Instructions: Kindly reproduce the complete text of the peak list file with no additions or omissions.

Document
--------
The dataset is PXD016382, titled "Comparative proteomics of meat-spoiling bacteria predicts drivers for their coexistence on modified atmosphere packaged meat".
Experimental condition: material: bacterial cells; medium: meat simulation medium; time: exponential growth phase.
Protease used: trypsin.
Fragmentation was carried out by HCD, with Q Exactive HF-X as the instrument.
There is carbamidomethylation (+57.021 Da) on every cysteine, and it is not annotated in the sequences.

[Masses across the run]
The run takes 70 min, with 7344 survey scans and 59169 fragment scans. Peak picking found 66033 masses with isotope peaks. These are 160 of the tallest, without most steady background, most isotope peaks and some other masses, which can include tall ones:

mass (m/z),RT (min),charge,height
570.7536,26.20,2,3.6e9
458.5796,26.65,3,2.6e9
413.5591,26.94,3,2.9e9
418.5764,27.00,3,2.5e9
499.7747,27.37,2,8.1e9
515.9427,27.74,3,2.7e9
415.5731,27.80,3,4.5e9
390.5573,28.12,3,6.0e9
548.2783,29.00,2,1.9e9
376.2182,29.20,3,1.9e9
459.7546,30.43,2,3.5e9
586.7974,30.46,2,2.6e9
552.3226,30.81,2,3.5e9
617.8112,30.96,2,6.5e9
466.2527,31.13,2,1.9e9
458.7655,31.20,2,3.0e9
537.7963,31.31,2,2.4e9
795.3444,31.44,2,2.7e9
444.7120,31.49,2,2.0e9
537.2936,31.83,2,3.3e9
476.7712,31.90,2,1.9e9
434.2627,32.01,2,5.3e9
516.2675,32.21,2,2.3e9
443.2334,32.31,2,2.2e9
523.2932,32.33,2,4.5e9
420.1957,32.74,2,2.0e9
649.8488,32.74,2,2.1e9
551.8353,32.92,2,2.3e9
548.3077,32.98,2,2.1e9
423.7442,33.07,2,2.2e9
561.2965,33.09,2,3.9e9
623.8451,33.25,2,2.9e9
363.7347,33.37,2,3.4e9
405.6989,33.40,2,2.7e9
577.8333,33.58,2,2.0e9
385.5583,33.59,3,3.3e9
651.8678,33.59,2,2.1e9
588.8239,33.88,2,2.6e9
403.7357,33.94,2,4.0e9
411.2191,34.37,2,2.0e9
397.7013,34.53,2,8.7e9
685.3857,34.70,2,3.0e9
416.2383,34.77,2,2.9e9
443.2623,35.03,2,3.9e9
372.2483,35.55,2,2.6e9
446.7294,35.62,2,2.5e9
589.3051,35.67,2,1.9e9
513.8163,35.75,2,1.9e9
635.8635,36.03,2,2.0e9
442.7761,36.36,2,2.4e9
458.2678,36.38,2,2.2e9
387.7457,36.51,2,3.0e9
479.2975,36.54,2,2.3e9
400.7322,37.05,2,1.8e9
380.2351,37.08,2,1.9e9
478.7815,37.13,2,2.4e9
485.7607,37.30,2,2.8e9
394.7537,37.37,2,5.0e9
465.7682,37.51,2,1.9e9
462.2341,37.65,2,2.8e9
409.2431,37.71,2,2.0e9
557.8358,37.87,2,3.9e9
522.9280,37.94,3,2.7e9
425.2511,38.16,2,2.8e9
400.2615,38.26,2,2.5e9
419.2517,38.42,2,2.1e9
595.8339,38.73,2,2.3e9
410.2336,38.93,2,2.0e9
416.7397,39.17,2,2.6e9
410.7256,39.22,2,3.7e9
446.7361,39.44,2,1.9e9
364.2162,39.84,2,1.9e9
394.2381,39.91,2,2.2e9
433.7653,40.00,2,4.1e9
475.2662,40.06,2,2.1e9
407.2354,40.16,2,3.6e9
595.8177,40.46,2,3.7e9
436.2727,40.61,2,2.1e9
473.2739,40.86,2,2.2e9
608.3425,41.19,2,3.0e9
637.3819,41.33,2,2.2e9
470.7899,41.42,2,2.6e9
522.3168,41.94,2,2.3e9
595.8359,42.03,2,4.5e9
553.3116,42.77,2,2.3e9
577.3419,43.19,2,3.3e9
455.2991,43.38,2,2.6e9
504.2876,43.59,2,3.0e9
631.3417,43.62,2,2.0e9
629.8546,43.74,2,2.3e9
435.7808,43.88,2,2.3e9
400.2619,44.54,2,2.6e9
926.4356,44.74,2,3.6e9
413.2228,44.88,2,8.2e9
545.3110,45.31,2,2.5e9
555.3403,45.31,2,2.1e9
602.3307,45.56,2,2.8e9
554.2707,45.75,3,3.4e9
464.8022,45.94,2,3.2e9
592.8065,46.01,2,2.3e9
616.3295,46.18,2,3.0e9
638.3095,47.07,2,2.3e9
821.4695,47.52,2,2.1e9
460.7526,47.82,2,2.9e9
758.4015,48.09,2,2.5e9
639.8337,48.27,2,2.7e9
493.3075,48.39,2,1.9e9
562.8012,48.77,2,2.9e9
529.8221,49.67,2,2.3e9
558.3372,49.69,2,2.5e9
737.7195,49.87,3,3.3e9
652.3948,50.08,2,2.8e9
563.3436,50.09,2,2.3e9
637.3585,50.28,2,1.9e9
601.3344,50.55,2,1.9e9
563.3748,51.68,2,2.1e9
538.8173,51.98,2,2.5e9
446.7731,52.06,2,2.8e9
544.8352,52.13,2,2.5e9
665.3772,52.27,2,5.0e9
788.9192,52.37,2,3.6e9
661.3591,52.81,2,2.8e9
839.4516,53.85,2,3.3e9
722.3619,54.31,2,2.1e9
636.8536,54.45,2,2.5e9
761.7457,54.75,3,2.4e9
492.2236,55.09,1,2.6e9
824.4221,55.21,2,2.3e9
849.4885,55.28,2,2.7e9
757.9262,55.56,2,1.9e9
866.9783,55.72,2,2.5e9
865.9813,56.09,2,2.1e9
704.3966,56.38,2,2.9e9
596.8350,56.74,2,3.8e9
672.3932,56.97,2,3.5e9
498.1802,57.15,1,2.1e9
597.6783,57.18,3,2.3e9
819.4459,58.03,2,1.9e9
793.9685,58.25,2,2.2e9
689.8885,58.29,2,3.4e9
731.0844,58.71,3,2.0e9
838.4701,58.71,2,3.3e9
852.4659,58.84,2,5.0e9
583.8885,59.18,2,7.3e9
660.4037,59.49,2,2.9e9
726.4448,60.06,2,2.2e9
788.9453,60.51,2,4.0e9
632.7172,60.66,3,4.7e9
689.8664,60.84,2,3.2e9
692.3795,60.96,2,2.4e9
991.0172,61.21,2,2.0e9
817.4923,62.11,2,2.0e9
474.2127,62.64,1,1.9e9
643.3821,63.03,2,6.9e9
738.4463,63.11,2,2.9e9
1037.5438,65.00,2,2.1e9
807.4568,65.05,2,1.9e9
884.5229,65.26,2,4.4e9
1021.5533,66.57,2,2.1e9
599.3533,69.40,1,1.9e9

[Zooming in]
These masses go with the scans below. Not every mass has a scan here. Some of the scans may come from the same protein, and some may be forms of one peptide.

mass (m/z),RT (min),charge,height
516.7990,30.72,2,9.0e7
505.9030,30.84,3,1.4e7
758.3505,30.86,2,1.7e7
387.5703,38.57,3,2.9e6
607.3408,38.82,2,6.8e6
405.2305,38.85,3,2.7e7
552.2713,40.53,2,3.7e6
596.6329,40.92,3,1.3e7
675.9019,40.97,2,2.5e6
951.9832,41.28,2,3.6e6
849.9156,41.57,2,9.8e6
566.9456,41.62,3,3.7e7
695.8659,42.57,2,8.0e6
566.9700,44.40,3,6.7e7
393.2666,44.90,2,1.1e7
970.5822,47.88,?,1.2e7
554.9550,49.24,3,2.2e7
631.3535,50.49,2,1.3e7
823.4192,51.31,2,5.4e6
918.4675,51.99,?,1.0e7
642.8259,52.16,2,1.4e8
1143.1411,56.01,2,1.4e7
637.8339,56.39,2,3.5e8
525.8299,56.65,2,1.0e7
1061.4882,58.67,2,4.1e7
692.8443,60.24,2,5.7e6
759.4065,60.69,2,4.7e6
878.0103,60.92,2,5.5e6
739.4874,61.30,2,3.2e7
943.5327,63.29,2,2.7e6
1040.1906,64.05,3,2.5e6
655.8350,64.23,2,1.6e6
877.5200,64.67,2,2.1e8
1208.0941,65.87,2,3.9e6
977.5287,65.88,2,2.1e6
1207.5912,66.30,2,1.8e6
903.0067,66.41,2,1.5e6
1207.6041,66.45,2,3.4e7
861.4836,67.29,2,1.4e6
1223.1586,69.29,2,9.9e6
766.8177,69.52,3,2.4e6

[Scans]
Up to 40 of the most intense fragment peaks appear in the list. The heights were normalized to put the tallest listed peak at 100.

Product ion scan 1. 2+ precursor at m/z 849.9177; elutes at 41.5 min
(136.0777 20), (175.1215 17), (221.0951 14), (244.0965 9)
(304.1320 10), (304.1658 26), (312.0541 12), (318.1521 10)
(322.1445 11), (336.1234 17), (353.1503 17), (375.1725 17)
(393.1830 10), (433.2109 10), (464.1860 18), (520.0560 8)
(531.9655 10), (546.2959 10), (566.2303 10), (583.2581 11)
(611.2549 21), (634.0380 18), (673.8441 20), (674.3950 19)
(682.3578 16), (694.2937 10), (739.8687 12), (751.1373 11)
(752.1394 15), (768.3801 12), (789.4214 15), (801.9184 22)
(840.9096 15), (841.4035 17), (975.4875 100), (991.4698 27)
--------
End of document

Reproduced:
The dataset is PXD016382, titled "Comparative proteomics of meat-spoiling bacteria predicts drivers for their coexistence on modified atmosphere packaged meat".
Experimental condition: material: bacterial cells; medium: meat simulation medium; time: exponential growth phase.
Protease used: trypsin.
Fragmentation was carried out by HCD, with Q Exactive HF-X as the instrument.
There is carbamidomethylation (+57.021 Da) on every cysteine, and it is not annotated in the sequences.

[Masses across the run]
The run takes 70 min, with 7344 survey scans and 59169 fragment scans. Peak picking found 66033 masses with isotope peaks. These are 160 of the tallest, without most steady background, most isotope peaks and some other masses, which can include tall ones:

mass (m/z),RT (min),charge,height
570.7536,26.20,2,3.6e9
458.5796,26.65,3,2.6e9
413.5591,26.94,3,2.9e9
418.5764,27.00,3,2.5e9
499.7747,27.37,2,8.1e9
515.9427,27.74,3,2.7e9
415.5731,27.80,3,4.5e9
390.5573,28.12,3,6.0e9
548.2783,29.00,2,1.9e9
376.2182,29.20,3,1.9e9
459.7546,30.43,2,3.5e9
586.7974,30.46,2,2.6e9
552.3226,30.81,2,3.5e9
617.8112,30.96,2,6.5e9
466.2527,31.13,2,1.9e9
458.7655,31.20,2,3.0e9
537.7963,31.31,2,2.4e9
795.3444,31.44,2,2.7e9
444.7120,31.49,2,2.0e9
537.2936,31.83,2,3.3e9
476.7712,31.90,2,1.9e9
434.2627,32.01,2,5.3e9
516.2675,32.21,2,2.3e9
443.2334,32.31,2,2.2e9
523.2932,32.33,2,4.5e9
420.1957,32.74,2,2.0e9
649.8488,32.74,2,2.1e9
551.8353,32.92,2,2.3e9
548.3077,32.98,2,2.1e9
423.7442,33.07,2,2.2e9
561.2965,33.09,2,3.9e9
623.8451,33.25,2,2.9e9
363.7347,33.37,2,3.4e9
405.6989,33.40,2,2.7e9
577.8333,33.58,2,2.0e9
385.5583,33.59,3,3.3e9
651.8678,33.59,2,2.1e9
588.8239,33.88,2,2.6e9
403.7357,33.94,2,4.0e9
411.2191,34.37,2,2.0e9
397.7013,34.53,2,8.7e9
685.3857,34.70,2,3.0e9
416.2383,34.77,2,2.9e9
443.2623,35.03,2,3.9e9
372.2483,35.55,2,2.6e9
446.7294,35.62,2,2.5e9
589.3051,35.67,2,1.9e9
513.8163,35.75,2,1.9e9
635.8635,36.03,2,2.0e9
442.7761,36.36,2,2.4e9
458.2678,36.38,2,2.2e9
387.7457,36.51,2,3.0e9
479.2975,36.54,2,2.3e9
400.7322,37.05,2,1.8e9
380.2351,37.08,2,1.9e9
478.7815,37.13,2,2.4e9
485.7607,37.30,2,2.8e9
394.7537,37.37,2,5.0e9
465.7682,37.51,2,1.9e9
462.2341,37.65,2,2.8e9
409.2431,37.71,2,2.0e9
557.8358,37.87,2,3.9e9
522.9280,37.94,3,2.7e9
425.2511,38.16,2,2.8e9
400.2615,38.26,2,2.5e9
419.2517,38.42,2,2.1e9
595.8339,38.73,2,2.3e9
410.2336,38.93,2,2.0e9
416.7397,39.17,2,2.6e9
410.7256,39.22,2,3.7e9
446.7361,39.44,2,1.9e9
364.2162,39.84,2,1.9e9
394.2381,39.91,2,2.2e9
433.7653,40.00,2,4.1e9
475.2662,40.06,2,2.1e9
407.2354,40.16,2,3.6e9
595.8177,40.46,2,3.7e9
436.2727,40.61,2,2.1e9
473.2739,40.86,2,2.2e9
608.3425,41.19,2,3.0e9
637.3819,41.33,2,2.2e9
470.7899,41.42,2,2.6e9
522.3168,41.94,2,2.3e9
595.8359,42.03,2,4.5e9
553.3116,42.77,2,2.3e9
577.3419,43.19,2,3.3e9
455.2991,43.38,2,2.6e9
504.2876,43.59,2,3.0e9
631.3417,43.62,2,2.0e9
629.8546,43.74,2,2.3e9
435.7808,43.88,2,2.3e9
400.2619,44.54,2,2.6e9
926.4356,44.74,2,3.6e9
413.2228,44.88,2,8.2e9
545.3110,45.31,2,2.5e9
555.3403,45.31,2,2.1e9
602.3307,45.56,2,2.8e9
554.2707,45.75,3,3.4e9
464.8022,45.94,2,3.2e9
592.8065,46.01,2,2.3e9
616.3295,46.18,2,3.0e9
638.3095,47.07,2,2.3e9
821.4695,47.52,2,2.1e9
460.7526,47.82,2,2.9e9
758.4015,48.09,2,2.5e9
639.8337,48.27,2,2.7e9
493.3075,48.39,2,1.9e9
562.8012,48.77,2,2.9e9
529.8221,49.67,2,2.3e9
558.3372,49.69,2,2.5e9
737.7195,49.87,3,3.3e9
652.3948,50.08,2,2.8e9
563.3436,50.09,2,2.3e9
637.3585,50.28,2,1.9e9
601.3344,50.55,2,1.9e9
563.3748,51.68,2,2.1e9
538.8173,51.98,2,2.5e9
446.7731,52.06,2,2.8e9
544.8352,52.13,2,2.5e9
665.3772,52.27,2,5.0e9
788.9192,52.37,2,3.6e9
661.3591,52.81,2,2.8e9
839.4516,53.85,2,3.3e9
722.3619,54.31,2,2.1e9
636.8536,54.45,2,2.5e9
761.7457,54.75,3,2.4e9
492.2236,55.09,1,2.6e9
824.4221,55.21,2,2.3e9
849.4885,55.28,2,2.7e9
757.9262,55.56,2,1.9e9
866.9783,55.72,2,2.5e9
865.9813,56.09,2,2.1e9
704.3966,56.38,2,2.9e9
596.8350,56.74,2,3.8e9
672.3932,56.97,2,3.5e9
498.1802,57.15,1,2.1e9
597.6783,57.18,3,2.3e9
819.4459,58.03,2,1.9e9
793.9685,58.25,2,2.2e9
689.8885,58.29,2,3.4e9
731.0844,58.71,3,2.0e9
838.4701,58.71,2,3.3e9
852.4659,58.84,2,5.0e9
583.8885,59.18,2,7.3e9
660.4037,59.49,2,2.9e9
726.4448,60.06,2,2.2e9
788.9453,60.51,2,4.0e9
632.7172,60.66,3,4.7e9
689.8664,60.84,2,3.2e9
692.3795,60.96,2,2.4e9
991.0172,61.21,2,2.0e9
817.4923,62.11,2,2.0e9
474.2127,62.64,1,1.9e9
643.3821,63.03,2,6.9e9
738.4463,63.11,2,2.9e9
1037.5438,65.00,2,2.1e9
807.4568,65.05,2,1.9e9
884.5229,65.26,2,4.4e9
1021.5533,66.57,2,2.1e9
599.3533,69.40,1,1.9e9

[Zooming in]
These masses go with the scans below. Not every mass has a scan here. Some of the scans may come from the same protein, and some may be forms of one peptide.

mass (m/z),RT (min),charge,height
516.7990,30.72,2,9.0e7
505.9030,30.84,3,1.4e7
758.3505,30.86,2,1.7e7
387.5703,38.57,3,2.9e6
607.3408,38.82,2,6.8e6
405.2305,38.85,3,2.7e7
552.2713,40.53,2,3.7e6
596.6329,40.92,3,1.3e7
675.9019,40.97,2,2.5e6
951.9832,41.28,2,3.6e6
849.9156,41.57,2,9.8e6
566.9456,41.62,3,3.7e7
695.8659,42.57,2,8.0e6
566.9700,44.40,3,6.7e7
393.2666,44.90,2,1.1e7
970.5822,47.88,?,1.2e7
554.9550,49.24,3,2.2e7
631.3535,50.49,2,1.3e7
823.4192,51.31,2,5.4e6
918.4675,51.99,?,1.0e7
642.8259,52.16,2,1.4e8
1143.1411,56.01,2,1.4e7
637.8339,56.39,2,3.5e8
525.8299,56.65,2,1.0e7
1061.4882,58.67,2,4.1e7
692.8443,60.24,2,5.7e6
759.4065,60.69,2,4.7e6
878.0103,60.92,2,5.5e6
739.4874,61.30,2,3.2e7
943.5327,63.29,2,2.7e6
1040.1906,64.05,3,2.5e6
655.8350,64.23,2,1.6e6
877.5200,64.67,2,2.1e8
1208.0941,65.87,2,3.9e6
977.5287,65.88,2,2.1e6
1207.5912,66.30,2,1.8e6
903.0067,66.41,2,1.5e6
1207.6041,66.45,2,3.4e7
861.4836,67.29,2,1.4e6
1223.1586,69.29,2,9.9e6
766.8177,69.52,3,2.4e6

[Scans]
Up to 40 of the most intense fragment peaks appear in the list. The heights were normalized to put the tallest listed peak at 100.

Product ion scan 1. 2+ precursor at m/z 849.9177; elutes at 41.5 min
(136.0777 20), (175.1215 17), (221.0951 14), (244.0965 9)
(304.1320 10), (304.1658 26), (312.0541 12), (318.1521 10)
(322.1445 11), (336.1234 17), (353.1503 17), (375.1725 17)
(393.1830 10), (433.2109 10), (464.1860 18), (520.0560 8)
(531.9655 10), (546.2959 10), (566.2303 10), (583.2581 11)
(611.2549 21), (634.0380 18), (673.8441 20), (674.3950 19)
(682.3578 16), (694.2937 10), (739.8687 12), (751.1373 11)
(752.1394 15), (768.3801 12), (789.4214 15), (801.9184 22)
(840.9096 15), (841.4035 17), (975.4875 100), (991.4698 27)